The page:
Skip to main content

[Review of The Colonel's Dream]

The Colonel's Dream. By Charles W. Chesnutt. New York: Doubleday, Page & Company. Pp. 294. $1.50.

Mr. Chesnutt won his spurs in "The House Behind the Cedars" and "The Marrow of Tradition" so that whatever he writes now finds waiting an eager bevy or readers. His books, and this one is no exception, deal in some form with the ubiquitous Negro question; but under the charm of his cultivated pen they are as new and thrilling as the national novels of Scott, when he immortalized the land of his birth and the people of his blood.

In "The Colonel's Dream" Mr. Chesnutt has taught the lesson that the common sense and justice of a thing will not necessarily commend it to a community or a class whose training and prejudices have declared against it. What Colonel French found he could not do with money and Southern birth to aid him, is essentially that the same thing that Judge Tourgee told us in "The fool's Errand," could not be done in the opposite way; so that it /283/ would seem that the South will be sufficient unto itself on its race question, despite the conscious efforts of reformers, for many years to come. When it is brought to conform to the thought and conscience of the whole other world, and it will be, since the spirit of an age leaves no one untouched, the South will come to it by meditation and unconscious suggestion, rather than by advice from without. There are many pages in this book that make the reviewer forget his cold-blooded purpose, and read for dear life, just as the school girl might be expected to do. No part is more thrilling, and none more artistically done, than the brief, but all-containing half-inch paragraph that tells of the lynching. It is not the detailed horror that so often freezes the blood with disgust, where the writer would simply arouse horror; it is not done in the regulation style at all--that long-drawn-out account that leaves the mind morbid and debauched; and yet what an arraignment are in a few words. Here them: "A rope, a tree--a puff of smoke, a flash of flame--or a barbaric orgy of fire and blood--what matter which? At the end there was a lump of clay and a hundred murderers where there had been one before."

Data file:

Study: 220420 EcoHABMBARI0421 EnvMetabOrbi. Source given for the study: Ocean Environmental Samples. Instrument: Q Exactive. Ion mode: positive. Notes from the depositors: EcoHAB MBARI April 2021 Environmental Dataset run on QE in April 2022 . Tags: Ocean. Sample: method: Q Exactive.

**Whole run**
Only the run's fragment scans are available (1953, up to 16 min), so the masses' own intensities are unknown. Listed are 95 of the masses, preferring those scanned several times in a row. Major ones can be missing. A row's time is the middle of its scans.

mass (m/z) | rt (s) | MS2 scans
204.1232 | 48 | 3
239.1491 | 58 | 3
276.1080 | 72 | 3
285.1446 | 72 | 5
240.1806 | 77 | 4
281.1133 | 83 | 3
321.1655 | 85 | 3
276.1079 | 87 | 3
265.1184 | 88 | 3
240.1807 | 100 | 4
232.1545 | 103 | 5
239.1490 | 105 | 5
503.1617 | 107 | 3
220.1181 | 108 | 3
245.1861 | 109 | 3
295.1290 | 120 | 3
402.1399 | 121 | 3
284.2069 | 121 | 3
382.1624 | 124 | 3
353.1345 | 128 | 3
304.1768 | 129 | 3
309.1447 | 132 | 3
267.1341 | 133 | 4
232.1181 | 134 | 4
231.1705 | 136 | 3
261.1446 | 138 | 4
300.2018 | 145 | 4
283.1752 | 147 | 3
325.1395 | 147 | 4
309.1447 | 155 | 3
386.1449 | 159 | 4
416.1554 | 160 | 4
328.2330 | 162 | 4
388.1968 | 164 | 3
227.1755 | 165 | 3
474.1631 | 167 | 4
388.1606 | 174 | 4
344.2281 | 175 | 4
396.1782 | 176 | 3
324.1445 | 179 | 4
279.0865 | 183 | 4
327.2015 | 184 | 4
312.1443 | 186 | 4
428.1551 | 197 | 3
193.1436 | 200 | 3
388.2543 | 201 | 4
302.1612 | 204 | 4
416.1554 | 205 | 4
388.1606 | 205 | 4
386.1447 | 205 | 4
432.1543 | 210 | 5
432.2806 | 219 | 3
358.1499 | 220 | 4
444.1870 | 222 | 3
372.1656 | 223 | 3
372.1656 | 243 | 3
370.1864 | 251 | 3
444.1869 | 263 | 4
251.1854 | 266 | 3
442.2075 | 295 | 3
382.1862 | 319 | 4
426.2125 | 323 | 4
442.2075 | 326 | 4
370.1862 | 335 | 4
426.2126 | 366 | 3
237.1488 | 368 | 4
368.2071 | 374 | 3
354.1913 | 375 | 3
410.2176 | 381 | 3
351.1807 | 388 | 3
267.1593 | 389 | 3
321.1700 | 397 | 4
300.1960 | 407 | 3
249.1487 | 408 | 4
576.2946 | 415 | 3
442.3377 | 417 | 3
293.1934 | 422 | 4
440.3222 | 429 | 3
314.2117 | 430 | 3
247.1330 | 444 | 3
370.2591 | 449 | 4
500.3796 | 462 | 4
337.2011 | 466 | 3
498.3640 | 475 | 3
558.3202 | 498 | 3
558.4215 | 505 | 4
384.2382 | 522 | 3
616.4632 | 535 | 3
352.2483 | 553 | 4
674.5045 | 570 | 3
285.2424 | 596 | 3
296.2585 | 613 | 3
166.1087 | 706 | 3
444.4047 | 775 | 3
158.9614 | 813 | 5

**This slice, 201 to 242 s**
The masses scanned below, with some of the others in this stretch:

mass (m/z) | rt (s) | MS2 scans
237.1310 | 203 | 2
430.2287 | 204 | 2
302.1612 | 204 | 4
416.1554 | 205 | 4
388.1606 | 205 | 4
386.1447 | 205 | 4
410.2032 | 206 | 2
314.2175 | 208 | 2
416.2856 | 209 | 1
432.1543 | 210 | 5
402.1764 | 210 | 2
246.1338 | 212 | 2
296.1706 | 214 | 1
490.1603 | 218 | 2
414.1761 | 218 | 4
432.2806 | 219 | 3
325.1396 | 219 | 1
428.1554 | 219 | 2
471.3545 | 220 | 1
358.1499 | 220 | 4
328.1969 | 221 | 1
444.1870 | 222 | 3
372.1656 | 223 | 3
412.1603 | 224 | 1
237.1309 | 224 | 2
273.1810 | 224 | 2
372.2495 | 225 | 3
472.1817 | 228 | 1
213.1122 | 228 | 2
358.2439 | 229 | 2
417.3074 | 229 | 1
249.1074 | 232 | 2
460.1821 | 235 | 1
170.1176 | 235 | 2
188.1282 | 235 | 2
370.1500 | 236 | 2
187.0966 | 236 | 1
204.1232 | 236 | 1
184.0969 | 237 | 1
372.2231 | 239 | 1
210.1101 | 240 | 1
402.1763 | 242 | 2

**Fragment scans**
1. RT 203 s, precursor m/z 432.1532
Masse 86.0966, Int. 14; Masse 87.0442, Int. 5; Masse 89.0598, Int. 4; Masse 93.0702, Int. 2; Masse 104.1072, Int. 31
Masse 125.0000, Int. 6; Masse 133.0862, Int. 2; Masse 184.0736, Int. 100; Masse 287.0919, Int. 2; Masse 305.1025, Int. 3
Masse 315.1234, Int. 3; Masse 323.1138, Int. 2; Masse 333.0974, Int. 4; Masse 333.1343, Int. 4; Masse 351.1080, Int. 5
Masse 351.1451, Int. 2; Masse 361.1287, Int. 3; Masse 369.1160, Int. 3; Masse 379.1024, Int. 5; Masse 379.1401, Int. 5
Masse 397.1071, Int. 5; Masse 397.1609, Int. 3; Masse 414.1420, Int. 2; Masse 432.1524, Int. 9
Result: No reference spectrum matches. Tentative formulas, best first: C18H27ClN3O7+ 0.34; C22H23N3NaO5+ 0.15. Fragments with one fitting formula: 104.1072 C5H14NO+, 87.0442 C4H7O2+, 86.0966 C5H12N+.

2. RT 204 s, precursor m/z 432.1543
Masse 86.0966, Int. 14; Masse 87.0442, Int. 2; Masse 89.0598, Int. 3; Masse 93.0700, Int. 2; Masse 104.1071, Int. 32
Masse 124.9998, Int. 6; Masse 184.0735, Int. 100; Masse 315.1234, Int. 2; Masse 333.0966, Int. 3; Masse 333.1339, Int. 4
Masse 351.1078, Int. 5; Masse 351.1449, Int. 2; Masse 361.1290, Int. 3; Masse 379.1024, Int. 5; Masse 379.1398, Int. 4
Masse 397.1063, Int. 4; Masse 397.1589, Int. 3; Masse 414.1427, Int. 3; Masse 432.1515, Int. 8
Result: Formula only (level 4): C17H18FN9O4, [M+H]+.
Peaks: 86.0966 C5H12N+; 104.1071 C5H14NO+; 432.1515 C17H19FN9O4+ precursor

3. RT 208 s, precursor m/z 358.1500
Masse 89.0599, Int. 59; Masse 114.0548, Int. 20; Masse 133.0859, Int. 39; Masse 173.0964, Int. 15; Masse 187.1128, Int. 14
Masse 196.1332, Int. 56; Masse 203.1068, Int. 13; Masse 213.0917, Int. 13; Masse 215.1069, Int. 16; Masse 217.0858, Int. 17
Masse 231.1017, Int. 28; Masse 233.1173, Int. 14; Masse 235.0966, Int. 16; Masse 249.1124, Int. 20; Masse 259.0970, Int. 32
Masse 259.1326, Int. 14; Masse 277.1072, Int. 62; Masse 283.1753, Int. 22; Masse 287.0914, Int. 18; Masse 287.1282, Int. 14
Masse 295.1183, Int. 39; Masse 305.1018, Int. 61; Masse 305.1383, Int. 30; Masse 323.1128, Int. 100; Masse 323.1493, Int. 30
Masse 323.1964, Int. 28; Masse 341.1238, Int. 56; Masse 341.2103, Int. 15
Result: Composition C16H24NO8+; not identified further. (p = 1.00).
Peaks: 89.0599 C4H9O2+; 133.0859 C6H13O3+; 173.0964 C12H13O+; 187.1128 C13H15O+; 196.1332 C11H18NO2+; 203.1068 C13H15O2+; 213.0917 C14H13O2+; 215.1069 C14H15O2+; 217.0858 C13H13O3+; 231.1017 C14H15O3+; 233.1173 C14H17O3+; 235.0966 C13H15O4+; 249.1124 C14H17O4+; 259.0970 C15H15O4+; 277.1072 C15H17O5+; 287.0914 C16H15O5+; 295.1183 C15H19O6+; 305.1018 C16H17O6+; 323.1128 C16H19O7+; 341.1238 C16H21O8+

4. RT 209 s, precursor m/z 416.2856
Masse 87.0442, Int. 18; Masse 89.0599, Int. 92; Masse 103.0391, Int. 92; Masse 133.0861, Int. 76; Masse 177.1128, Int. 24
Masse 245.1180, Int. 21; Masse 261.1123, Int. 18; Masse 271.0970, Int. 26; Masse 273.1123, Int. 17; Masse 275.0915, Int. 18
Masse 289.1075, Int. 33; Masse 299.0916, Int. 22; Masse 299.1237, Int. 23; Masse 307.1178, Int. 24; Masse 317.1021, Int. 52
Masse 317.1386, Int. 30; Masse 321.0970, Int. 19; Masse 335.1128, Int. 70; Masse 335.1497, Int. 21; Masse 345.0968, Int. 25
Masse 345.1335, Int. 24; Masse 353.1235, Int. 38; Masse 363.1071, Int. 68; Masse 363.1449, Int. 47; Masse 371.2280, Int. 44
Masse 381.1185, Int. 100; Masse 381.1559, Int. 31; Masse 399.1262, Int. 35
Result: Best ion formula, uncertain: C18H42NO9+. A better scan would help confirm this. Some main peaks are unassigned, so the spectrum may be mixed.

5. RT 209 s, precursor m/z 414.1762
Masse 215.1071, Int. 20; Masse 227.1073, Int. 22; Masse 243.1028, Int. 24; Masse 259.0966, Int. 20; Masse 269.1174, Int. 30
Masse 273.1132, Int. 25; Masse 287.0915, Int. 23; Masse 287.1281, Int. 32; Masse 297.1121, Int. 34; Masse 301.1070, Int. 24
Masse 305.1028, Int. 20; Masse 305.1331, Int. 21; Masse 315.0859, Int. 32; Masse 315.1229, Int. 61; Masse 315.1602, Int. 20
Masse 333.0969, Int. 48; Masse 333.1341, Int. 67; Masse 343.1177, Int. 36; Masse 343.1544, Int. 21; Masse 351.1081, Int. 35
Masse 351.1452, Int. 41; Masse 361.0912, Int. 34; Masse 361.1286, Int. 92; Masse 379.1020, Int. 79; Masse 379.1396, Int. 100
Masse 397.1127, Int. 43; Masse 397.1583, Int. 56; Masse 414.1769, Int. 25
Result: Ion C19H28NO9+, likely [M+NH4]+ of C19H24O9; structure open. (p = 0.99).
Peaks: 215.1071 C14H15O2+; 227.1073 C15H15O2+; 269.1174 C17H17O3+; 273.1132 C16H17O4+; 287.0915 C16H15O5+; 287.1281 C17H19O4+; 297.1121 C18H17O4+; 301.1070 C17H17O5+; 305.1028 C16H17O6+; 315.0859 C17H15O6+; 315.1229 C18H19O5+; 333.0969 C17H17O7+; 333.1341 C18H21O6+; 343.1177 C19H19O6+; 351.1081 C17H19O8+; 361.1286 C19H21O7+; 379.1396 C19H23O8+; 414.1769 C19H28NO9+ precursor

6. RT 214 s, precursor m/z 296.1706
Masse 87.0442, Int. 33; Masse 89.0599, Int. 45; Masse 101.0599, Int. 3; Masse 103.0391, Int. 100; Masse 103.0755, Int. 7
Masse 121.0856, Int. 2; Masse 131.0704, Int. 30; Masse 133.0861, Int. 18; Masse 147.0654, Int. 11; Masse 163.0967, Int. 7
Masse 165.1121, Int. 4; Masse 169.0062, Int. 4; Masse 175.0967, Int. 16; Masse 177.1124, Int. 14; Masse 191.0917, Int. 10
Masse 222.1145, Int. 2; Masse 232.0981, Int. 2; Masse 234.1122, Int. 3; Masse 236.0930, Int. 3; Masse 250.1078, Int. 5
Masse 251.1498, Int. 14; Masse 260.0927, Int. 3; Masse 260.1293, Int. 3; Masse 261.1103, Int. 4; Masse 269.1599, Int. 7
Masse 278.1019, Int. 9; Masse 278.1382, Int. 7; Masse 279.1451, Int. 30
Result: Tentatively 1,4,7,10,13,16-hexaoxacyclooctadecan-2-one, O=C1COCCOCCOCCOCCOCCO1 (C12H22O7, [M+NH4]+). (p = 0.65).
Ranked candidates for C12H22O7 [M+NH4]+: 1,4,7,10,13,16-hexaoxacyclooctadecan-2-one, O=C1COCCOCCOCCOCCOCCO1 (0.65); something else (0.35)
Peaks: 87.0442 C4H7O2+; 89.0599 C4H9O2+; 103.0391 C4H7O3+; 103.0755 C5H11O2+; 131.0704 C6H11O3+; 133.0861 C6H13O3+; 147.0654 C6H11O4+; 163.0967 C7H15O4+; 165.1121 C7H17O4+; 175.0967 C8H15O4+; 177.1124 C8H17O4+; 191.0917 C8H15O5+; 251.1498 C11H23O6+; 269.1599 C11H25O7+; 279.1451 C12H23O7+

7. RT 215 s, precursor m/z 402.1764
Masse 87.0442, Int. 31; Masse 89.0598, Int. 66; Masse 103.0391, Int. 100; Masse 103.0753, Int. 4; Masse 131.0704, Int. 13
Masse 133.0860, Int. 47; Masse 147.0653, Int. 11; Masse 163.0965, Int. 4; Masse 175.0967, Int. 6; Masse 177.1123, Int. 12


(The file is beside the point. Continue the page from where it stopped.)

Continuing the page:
These are the words of a master, and Mr. Chesnutt is a master. His place is made.